Eden Prairie-Based Med-Device Co. Bought for $17 Million
Eden Prairie-based medical-device maker Hemosphere, Inc., has been sold to Atlanta-based medical-device company CryoLife, Inc., for $17 million.
CryoLife on Wednesday announced the completion of the deal, although Hemosphere could receive up to $4.5 million more if it meets specific revenue goals.
Hemosphere's signature product is the Hemodialysis Reliable Outflow (HeRO) Graft-which aims to reduce the risk of infection in hemodialysis patients. It has been implanted in more than 5,000 patients to date.
Hemosphere now consists of an eight-person sales team outside of Minnesota and 20 Twin Cities-area employees responsible for manufacturing operations. CryoLife said that it plans to retain the sales positions and expand the geographic area that they cover, which currently doesn't extend west of the Mississippi River.
Meanwhile, CryoLife will keep Hemosphere's manufacturing in Eden Prairie through the end of the year, at which time it will move that function and the 20 related jobs to Atlanta. It's unclear whether the Twin Cities workers will have the option to move with their jobs, and representatives of the two companies couldn't be reached mid-day Thursday. CryoLife did say that it intends to hire an additional four to six manufacturing workers after that function moves south.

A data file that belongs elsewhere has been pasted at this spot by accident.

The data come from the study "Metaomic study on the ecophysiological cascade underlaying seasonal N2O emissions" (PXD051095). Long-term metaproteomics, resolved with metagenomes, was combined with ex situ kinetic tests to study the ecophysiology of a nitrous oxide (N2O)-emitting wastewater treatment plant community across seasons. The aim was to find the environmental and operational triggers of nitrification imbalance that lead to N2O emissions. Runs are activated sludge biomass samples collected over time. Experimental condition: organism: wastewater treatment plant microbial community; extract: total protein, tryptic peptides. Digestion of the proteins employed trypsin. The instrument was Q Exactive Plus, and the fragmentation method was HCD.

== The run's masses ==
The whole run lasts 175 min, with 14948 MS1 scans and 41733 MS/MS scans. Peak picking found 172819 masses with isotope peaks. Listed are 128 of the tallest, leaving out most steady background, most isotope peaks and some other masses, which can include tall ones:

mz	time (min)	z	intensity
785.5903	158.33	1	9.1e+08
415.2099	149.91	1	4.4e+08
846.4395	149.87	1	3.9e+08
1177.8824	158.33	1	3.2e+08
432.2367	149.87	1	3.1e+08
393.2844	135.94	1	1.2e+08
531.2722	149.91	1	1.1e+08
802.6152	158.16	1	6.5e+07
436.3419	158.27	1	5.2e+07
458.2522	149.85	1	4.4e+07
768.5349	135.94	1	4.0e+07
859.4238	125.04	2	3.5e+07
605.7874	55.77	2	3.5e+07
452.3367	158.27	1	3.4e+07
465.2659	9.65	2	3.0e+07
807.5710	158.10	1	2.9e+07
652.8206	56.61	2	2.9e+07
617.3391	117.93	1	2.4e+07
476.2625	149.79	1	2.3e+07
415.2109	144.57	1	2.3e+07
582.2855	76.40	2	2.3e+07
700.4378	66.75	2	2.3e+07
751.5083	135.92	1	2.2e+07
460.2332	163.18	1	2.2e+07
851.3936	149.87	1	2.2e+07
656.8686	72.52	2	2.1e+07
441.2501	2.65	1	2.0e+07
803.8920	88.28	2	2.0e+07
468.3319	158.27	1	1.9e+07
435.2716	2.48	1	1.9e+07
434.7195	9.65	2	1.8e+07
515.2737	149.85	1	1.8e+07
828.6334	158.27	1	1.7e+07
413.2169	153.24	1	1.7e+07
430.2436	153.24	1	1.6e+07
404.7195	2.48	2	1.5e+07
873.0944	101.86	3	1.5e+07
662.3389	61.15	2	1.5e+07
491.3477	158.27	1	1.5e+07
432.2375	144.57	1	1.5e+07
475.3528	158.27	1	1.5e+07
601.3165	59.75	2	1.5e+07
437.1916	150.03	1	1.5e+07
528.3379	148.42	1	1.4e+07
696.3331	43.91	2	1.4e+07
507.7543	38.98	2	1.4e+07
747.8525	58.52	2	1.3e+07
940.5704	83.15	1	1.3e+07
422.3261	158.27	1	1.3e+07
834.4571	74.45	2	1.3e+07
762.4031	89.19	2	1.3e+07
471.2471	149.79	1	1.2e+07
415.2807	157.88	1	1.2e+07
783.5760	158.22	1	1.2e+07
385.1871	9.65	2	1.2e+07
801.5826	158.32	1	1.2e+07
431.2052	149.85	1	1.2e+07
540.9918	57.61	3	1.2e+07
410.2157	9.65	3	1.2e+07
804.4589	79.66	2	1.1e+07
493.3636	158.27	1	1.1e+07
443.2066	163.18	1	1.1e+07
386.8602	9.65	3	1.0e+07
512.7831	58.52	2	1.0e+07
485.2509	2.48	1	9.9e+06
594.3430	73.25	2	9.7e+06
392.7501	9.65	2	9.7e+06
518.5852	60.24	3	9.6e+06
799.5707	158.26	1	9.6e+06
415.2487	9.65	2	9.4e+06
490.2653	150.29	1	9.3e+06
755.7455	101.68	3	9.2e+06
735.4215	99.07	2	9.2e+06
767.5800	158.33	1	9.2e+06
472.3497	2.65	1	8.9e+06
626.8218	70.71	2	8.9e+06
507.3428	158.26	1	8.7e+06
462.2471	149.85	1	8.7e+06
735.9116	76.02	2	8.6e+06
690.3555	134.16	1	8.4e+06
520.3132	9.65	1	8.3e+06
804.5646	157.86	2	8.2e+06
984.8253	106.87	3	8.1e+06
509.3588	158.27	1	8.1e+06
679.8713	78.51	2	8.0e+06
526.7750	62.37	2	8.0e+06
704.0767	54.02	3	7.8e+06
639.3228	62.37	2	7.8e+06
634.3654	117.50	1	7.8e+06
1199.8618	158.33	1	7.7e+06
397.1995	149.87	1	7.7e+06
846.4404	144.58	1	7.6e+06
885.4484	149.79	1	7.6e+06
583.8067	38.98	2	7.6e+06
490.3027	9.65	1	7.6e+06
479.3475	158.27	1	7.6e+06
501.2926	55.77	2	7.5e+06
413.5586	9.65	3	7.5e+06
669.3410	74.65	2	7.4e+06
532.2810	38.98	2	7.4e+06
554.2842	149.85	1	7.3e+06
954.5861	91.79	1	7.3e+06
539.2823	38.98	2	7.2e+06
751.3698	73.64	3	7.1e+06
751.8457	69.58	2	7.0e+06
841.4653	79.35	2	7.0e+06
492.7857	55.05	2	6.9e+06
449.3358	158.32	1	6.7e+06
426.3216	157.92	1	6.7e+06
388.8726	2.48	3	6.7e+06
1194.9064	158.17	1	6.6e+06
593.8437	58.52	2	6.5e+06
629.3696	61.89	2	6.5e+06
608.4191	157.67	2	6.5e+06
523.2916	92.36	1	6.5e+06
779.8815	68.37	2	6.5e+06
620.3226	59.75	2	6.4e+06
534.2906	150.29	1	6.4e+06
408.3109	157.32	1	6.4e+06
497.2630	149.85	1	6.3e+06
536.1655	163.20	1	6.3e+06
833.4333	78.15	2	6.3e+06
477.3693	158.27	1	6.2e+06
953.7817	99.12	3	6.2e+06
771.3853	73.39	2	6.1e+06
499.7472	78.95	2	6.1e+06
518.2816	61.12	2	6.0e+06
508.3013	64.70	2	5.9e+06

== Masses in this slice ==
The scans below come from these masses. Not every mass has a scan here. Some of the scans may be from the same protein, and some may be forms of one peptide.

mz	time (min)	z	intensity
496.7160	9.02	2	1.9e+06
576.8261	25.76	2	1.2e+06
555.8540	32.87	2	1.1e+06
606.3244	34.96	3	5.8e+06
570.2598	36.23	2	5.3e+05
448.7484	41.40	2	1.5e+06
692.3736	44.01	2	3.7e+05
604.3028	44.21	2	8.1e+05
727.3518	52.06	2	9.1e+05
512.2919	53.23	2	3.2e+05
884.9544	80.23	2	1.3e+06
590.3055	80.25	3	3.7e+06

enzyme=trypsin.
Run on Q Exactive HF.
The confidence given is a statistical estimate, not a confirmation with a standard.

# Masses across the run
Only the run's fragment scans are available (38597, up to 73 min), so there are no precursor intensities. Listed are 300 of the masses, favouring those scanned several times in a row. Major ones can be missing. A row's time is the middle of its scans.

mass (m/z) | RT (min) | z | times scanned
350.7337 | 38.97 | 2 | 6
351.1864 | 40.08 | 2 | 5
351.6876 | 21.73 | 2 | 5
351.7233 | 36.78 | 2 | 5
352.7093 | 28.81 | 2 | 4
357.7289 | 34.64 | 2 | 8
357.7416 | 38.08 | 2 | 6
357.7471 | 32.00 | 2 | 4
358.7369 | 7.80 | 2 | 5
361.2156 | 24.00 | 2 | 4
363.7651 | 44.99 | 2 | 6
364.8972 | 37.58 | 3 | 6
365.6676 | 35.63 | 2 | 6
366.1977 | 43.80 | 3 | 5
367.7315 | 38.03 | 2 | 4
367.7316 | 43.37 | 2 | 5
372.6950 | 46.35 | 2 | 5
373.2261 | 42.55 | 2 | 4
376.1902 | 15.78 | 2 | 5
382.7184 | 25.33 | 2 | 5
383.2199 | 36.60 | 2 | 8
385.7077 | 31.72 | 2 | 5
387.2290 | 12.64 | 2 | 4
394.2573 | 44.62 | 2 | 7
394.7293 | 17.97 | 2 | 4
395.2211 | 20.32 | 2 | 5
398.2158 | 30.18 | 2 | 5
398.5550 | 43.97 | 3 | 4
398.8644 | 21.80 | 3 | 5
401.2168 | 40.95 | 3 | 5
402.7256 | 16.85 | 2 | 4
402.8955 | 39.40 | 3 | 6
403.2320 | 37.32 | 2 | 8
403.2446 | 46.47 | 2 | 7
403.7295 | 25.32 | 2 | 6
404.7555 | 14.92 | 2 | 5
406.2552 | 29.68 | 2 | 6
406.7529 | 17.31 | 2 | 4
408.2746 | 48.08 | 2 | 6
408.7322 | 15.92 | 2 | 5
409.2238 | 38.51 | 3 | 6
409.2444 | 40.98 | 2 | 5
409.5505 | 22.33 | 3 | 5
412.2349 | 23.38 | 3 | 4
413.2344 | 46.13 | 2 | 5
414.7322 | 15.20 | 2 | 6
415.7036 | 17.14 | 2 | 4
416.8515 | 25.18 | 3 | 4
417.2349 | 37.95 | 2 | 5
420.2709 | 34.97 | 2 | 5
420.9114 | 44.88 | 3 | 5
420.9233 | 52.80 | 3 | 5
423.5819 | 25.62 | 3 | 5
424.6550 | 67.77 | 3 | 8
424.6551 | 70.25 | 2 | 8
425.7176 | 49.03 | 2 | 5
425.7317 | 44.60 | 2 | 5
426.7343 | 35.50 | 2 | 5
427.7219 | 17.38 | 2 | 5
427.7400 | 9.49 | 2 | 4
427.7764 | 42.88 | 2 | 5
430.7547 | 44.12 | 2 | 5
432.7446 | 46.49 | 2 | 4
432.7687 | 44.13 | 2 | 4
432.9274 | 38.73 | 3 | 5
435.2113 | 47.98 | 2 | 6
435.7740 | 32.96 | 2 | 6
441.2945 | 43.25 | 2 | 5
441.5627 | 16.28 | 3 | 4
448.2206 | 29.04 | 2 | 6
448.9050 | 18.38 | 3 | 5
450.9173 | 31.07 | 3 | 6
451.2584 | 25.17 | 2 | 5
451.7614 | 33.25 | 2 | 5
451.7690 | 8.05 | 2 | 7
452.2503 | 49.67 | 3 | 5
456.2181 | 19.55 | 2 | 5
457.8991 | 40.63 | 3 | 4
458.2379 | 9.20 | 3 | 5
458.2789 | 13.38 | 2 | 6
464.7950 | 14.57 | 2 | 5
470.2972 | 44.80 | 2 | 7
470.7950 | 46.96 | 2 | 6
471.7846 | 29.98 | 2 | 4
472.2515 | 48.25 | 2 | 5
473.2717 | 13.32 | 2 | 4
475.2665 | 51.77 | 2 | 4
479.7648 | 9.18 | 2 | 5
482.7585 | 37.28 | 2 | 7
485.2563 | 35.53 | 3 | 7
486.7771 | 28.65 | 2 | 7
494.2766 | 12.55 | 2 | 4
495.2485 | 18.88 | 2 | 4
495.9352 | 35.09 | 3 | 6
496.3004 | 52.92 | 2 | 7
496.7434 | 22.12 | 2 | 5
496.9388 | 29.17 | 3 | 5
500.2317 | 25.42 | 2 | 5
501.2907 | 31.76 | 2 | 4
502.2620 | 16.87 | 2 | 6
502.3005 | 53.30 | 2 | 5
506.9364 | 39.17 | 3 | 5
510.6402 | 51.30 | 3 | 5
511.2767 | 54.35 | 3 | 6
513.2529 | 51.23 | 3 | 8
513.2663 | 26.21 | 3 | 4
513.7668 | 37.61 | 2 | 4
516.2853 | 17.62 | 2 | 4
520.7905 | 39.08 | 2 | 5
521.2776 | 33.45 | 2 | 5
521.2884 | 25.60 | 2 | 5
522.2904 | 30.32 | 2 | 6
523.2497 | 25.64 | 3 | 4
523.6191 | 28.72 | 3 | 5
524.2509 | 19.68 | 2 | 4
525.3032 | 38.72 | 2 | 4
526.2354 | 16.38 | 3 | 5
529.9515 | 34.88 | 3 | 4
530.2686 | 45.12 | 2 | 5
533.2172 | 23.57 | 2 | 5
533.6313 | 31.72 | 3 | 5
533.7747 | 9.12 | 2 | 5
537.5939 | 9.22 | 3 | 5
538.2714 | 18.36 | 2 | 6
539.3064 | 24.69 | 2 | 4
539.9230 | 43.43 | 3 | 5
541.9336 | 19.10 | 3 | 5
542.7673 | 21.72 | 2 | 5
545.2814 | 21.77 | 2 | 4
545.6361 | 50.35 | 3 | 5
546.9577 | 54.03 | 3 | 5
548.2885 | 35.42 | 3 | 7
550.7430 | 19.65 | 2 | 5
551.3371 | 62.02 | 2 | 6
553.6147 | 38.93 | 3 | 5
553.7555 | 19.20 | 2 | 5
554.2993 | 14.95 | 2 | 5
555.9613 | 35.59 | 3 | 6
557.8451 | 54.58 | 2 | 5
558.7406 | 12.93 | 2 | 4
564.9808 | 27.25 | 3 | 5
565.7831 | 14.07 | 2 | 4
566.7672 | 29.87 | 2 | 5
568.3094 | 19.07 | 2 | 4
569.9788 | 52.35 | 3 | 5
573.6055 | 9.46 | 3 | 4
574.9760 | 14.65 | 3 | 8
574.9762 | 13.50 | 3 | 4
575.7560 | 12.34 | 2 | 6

CryoLife's 2011 revenue totaled $119.6 million, and sales this year are projected to reach between $126 million and 129 million. CryoLife predicts that the Hemosphere product line will generate between $2.5 million and 3.5 million in 2012. Hemosphere's revenue totaled $5.3 million in 2011.
CryoLife said that the acquisition gives it an entry point into a $250 million market and that the HeRO Graft compliments its own products. CryoLife plans to use its clinical, regulatory, and research and development teams to expand distribution of the device.
“The talented team at Hemosphere has developed a unique technology for end-stage renal disease hemodialysis patients that are otherwise faced with sub-optimal treatment alternatives,” CryoLife President and CEO Steven G. Anderson said in a statement. “We believe that this acquisition is well in line with our cardiovascular focus.”